Every show wants to start with a bang. “Black Monday” begins with a literal bang. It’s October 19, 1987, the worst stock market crash in Wall Street’s history. A dead body flies off the roof and slams into a Lamborghini limousine. The show, which features a promising cast and creative team, also takes a similar thud. It wants to be a jack of all trades. The recipe seems simple enough – take the debauchery of “The Wolf of Wall Street,” add in the crisis moralization of “The Big Short,” shoehorn it into the familiar “new kid on the block” story device and tack on an “in media res” central mystery. All of these elements mixed together feels half-baked. “Black Monday” has an interesting topic, but it chose to tell it four different ways rather than focusing on one interesting way.
While “Black Monday” starts on the titular horror day, the bulk of the show takes place one year earlier. Maurice Monroe (Don Cheadle) is a grand trader who does lots of cocaine, has a robot butler and makes shady (aka illegal) deals. His firm is an up-and-comer on Wall Street with a colorful band of traders, namely Dawn Darcy (Regina Hall), Maurice’s tough confidant and prized employee. At the same time, wunderkind Blair Pfaff (Andrew Rannells) arrives with his winning algorithm, ready for his first job on Wall Street and his pick of the company. After an unfortunate run-in with Monroe on the floor sends Pfaff’s initial promising reputation plummeting, he’s forced to seek employment from Monroe himself.
The show boasts a tremendous cast. Unfortunately, their talents are simultaneously showcased and wasted in the same breath. It’s always welcome to see Don Cheadle on screen. The role of Maurice Monroe, the stock market megastar with as much cocaine as cash, looks on paper to be a great Cheadle role. Don Cheadle chews more scenery in the pilot alone than he did on even one full season of “House of Lies” (also on Showtime). Every scene of his features at least one self-aggrandizing monologue after another. He even gets a robot butler. However, for as much as the show (and his character) tells us we should care about him, we still don’t understand why.
We stop caring because the character only exists in superlatives. If he’s not operating on high alert giving grand coke-fueled lectures, he doesn’t exist. Leonardo DiCaprio delivers the same boisterous, hedonistic screeds in “The Wolf of Wall Street,” but manages to tie that into one man’s rise and fall from power. The show seems to head towards Maurice’s fall (and the fall of Wall Street as a whole). However, his quirks just exist in an empty vacuum rather than advancing plot. This brings up the more damning problem at “Black Monday’s” core. It doesn’t know what show it wants to be, so it does a lot of different things poorly.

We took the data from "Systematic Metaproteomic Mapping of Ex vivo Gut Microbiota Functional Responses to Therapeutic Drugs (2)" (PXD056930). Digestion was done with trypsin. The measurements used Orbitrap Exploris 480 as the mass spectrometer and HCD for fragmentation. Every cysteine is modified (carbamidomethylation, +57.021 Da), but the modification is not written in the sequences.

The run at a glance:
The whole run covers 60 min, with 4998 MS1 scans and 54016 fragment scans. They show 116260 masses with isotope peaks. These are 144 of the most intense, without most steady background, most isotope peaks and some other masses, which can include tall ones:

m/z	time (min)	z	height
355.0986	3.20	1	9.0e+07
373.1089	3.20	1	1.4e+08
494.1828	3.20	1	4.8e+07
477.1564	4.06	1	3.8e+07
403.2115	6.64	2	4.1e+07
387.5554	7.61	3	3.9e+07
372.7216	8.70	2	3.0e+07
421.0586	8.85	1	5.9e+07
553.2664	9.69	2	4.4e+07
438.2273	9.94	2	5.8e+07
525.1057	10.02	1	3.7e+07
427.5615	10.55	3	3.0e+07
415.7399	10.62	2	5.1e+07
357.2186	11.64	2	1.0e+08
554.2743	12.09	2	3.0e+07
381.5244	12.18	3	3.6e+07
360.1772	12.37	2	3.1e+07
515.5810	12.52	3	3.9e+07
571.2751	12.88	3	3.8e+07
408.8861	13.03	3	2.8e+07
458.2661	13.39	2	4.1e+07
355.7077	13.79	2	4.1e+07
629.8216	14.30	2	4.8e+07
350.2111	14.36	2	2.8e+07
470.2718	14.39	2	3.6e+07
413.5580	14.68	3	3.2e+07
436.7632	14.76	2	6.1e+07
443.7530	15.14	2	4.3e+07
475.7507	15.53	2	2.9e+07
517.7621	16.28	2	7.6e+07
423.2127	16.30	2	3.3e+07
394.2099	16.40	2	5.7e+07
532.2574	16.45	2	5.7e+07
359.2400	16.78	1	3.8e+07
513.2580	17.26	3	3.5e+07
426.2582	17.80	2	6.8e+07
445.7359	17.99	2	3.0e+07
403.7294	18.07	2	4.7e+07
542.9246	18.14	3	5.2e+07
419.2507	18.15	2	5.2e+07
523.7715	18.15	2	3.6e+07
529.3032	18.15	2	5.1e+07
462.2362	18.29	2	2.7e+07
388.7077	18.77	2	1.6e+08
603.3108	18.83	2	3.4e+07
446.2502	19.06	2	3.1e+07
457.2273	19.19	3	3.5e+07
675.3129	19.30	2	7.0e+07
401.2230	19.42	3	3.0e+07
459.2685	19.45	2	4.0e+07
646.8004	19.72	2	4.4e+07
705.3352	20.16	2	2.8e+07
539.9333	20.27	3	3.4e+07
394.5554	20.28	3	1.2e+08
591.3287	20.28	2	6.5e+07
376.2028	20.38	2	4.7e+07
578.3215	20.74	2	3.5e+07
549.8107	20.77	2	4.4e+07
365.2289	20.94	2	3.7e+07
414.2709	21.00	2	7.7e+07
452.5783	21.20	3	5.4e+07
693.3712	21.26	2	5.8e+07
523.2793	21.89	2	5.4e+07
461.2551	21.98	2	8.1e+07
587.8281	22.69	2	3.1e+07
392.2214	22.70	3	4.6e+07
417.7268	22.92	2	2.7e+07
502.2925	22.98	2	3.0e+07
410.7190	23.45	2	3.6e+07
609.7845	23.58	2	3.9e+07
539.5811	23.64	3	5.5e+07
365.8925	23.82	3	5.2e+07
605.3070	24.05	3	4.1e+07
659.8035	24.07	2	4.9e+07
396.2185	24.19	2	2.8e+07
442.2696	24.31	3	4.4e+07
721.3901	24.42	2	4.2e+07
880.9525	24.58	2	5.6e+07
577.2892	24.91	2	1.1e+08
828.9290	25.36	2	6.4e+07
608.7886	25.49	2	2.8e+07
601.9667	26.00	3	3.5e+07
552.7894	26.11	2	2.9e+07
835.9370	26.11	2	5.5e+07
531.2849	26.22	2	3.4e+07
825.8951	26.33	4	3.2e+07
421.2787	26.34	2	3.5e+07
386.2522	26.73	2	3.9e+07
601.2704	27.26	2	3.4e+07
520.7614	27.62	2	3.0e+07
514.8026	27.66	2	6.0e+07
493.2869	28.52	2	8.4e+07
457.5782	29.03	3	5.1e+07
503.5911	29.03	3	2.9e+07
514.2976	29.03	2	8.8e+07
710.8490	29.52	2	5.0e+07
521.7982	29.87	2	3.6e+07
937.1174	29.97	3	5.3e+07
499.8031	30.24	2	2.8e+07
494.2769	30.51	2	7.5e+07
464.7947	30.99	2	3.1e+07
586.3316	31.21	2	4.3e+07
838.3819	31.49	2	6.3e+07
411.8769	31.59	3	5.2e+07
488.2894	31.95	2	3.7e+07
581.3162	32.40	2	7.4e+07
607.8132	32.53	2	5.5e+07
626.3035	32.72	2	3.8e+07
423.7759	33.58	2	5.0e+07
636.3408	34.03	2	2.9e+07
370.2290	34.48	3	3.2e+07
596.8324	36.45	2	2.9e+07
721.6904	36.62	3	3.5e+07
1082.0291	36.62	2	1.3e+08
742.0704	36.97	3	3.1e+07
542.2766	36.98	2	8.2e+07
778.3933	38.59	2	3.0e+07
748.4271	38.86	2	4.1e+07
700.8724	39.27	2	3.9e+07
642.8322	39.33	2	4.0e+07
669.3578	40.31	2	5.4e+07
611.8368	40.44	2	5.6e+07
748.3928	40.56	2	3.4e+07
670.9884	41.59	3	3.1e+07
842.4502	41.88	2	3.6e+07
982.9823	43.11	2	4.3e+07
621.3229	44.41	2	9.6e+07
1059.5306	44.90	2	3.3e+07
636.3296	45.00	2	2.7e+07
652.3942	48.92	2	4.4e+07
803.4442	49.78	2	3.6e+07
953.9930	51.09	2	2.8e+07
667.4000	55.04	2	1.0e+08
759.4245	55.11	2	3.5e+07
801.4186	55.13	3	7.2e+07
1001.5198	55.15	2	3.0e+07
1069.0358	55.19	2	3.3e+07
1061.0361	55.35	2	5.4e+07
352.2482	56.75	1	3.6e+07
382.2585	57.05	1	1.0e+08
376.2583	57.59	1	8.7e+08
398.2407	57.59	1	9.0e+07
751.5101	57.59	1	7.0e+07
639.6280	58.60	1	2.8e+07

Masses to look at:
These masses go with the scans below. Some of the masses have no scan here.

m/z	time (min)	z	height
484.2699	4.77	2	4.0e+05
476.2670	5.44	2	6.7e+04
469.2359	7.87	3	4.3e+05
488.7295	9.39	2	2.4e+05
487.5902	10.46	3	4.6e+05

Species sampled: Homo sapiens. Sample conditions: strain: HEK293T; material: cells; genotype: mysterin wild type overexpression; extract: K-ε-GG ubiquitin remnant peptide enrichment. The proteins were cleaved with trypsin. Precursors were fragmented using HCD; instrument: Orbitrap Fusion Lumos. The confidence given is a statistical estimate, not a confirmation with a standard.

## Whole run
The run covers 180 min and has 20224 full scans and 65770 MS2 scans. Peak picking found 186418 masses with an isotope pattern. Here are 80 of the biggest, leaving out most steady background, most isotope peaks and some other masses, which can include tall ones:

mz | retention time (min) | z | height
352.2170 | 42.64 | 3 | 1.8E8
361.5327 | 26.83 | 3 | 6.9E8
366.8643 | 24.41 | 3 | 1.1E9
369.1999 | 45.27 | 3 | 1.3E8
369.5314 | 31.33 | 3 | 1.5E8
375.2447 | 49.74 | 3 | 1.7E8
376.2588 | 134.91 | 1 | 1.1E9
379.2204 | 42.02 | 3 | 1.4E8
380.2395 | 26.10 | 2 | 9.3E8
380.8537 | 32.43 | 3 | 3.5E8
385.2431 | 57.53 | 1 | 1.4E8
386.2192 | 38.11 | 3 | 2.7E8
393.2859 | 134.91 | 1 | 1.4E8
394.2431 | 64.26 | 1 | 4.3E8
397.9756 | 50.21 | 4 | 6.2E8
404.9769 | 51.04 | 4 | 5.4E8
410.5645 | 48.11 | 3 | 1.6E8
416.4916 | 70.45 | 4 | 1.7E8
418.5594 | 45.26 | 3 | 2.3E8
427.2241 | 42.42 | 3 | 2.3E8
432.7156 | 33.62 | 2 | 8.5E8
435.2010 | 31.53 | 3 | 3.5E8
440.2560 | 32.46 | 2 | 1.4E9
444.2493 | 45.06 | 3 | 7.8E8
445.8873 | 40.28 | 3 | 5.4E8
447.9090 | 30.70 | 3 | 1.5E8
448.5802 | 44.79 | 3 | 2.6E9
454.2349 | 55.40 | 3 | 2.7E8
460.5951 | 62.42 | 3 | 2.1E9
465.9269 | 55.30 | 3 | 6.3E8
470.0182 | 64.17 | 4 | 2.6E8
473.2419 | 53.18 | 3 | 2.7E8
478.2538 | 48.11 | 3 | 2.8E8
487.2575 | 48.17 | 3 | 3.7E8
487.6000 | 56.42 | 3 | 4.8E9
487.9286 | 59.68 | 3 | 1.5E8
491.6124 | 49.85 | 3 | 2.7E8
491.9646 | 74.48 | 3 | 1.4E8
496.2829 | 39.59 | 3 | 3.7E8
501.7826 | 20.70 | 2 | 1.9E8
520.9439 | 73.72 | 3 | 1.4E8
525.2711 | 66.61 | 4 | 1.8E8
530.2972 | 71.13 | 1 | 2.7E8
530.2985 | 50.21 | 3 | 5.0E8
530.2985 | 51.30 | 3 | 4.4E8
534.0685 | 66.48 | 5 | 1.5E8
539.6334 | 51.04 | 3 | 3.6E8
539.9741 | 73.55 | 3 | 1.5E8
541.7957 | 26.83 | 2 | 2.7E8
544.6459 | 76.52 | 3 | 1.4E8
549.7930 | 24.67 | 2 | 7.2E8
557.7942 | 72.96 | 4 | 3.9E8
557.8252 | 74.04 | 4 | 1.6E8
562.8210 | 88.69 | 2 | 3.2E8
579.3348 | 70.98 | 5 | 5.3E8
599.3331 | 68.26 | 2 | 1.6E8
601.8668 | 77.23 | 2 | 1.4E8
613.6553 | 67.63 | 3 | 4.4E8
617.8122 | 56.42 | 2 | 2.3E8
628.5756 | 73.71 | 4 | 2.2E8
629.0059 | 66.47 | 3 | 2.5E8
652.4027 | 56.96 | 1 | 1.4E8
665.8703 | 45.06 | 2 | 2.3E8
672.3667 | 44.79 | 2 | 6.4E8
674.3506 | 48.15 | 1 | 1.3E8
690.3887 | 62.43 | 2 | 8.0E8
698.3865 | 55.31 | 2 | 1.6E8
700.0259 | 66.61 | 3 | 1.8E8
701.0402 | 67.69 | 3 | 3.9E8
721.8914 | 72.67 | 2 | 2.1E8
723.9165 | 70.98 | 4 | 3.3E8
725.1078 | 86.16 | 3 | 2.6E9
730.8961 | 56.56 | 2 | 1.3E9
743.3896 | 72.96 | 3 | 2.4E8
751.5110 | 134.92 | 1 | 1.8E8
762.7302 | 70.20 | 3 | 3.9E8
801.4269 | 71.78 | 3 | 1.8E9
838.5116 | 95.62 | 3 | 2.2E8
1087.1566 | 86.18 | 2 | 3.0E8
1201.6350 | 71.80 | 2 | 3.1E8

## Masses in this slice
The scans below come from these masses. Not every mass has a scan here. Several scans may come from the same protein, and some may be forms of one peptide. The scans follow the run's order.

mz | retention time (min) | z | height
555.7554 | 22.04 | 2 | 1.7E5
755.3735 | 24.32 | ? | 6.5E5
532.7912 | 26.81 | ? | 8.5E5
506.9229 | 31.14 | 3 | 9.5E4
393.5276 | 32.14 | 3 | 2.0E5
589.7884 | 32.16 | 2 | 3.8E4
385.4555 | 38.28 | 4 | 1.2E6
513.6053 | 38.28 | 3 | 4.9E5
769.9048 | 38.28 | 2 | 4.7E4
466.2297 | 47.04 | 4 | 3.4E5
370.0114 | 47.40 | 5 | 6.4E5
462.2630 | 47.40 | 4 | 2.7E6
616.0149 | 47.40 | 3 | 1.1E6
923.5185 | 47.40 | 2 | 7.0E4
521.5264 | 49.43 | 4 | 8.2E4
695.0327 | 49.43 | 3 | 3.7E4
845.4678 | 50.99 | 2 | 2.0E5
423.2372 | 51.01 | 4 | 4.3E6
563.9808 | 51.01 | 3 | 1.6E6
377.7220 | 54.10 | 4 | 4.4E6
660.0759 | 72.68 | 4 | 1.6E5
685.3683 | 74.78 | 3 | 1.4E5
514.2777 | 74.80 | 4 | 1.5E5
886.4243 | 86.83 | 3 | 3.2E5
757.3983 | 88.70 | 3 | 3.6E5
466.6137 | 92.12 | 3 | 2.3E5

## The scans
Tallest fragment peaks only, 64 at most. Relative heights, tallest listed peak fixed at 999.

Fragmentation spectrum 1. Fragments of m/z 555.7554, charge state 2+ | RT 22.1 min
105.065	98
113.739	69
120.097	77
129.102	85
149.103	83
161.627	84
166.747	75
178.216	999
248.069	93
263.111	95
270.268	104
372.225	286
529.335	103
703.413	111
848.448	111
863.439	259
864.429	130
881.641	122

Regina Hall’s Dawn Darcy comes off as another dynamic hire and missed opportunity. She goes toe to toe with Cheadle’s Maurice Monroe, both in terms of trading and dealing insults. Dawn gives us an interesting perspective into the glass ceiling in Wall Street in 1987. However, there is a glass ceiling in the show for how much time she’s really given. Hall gets enough time to show us that we need more of her. However, that would cut into Don Cheadle’s monologue time. Did people not see “Support the Girls” and realize she can do anything?
What creators Jordan Cahan and David Caspe seem most comfortable with is perhaps the most straightforward approach to the story. Andrew Rannells brings a manic, wide-eyed enthusiasm to Pfaff’s naive whiz kid. He acts as our entry point for the show, but also for a different type of show. He brings a sort of live wire zaniness that’s full stop comedy. The chemistry between him and his wife, Tiff Georgina (Casey Wilson), seems taken from one of the more absurd Seth Rogen comedies. It helps that Seth Rogen and Evan Goldberg directed the first episode. However, it’s so different tonally from all the other elements that it feels like a mistake more than anything.
Perhaps making a goofier and more outlandish look at Black Monday would’ve made a more compelling and palatable. In its heart of hearts, that seems like what the show truly wants to be. However, as a new offering with A-list talent on a premium cable network, “Black Monday” feels it needs to have some level of prestige. Yet, the sets look back-lots and sound-stages in distracting ways. The actors don’t seem to be lit well at all. Even the 80s nostalgia, the cheapest crutch the show can hang its hat on, seems to only be done halfheartedly. If you want to be broad and goofy, be broad and goofy. Swinging for all of these other ambitions only ensures that you’re going to strike out.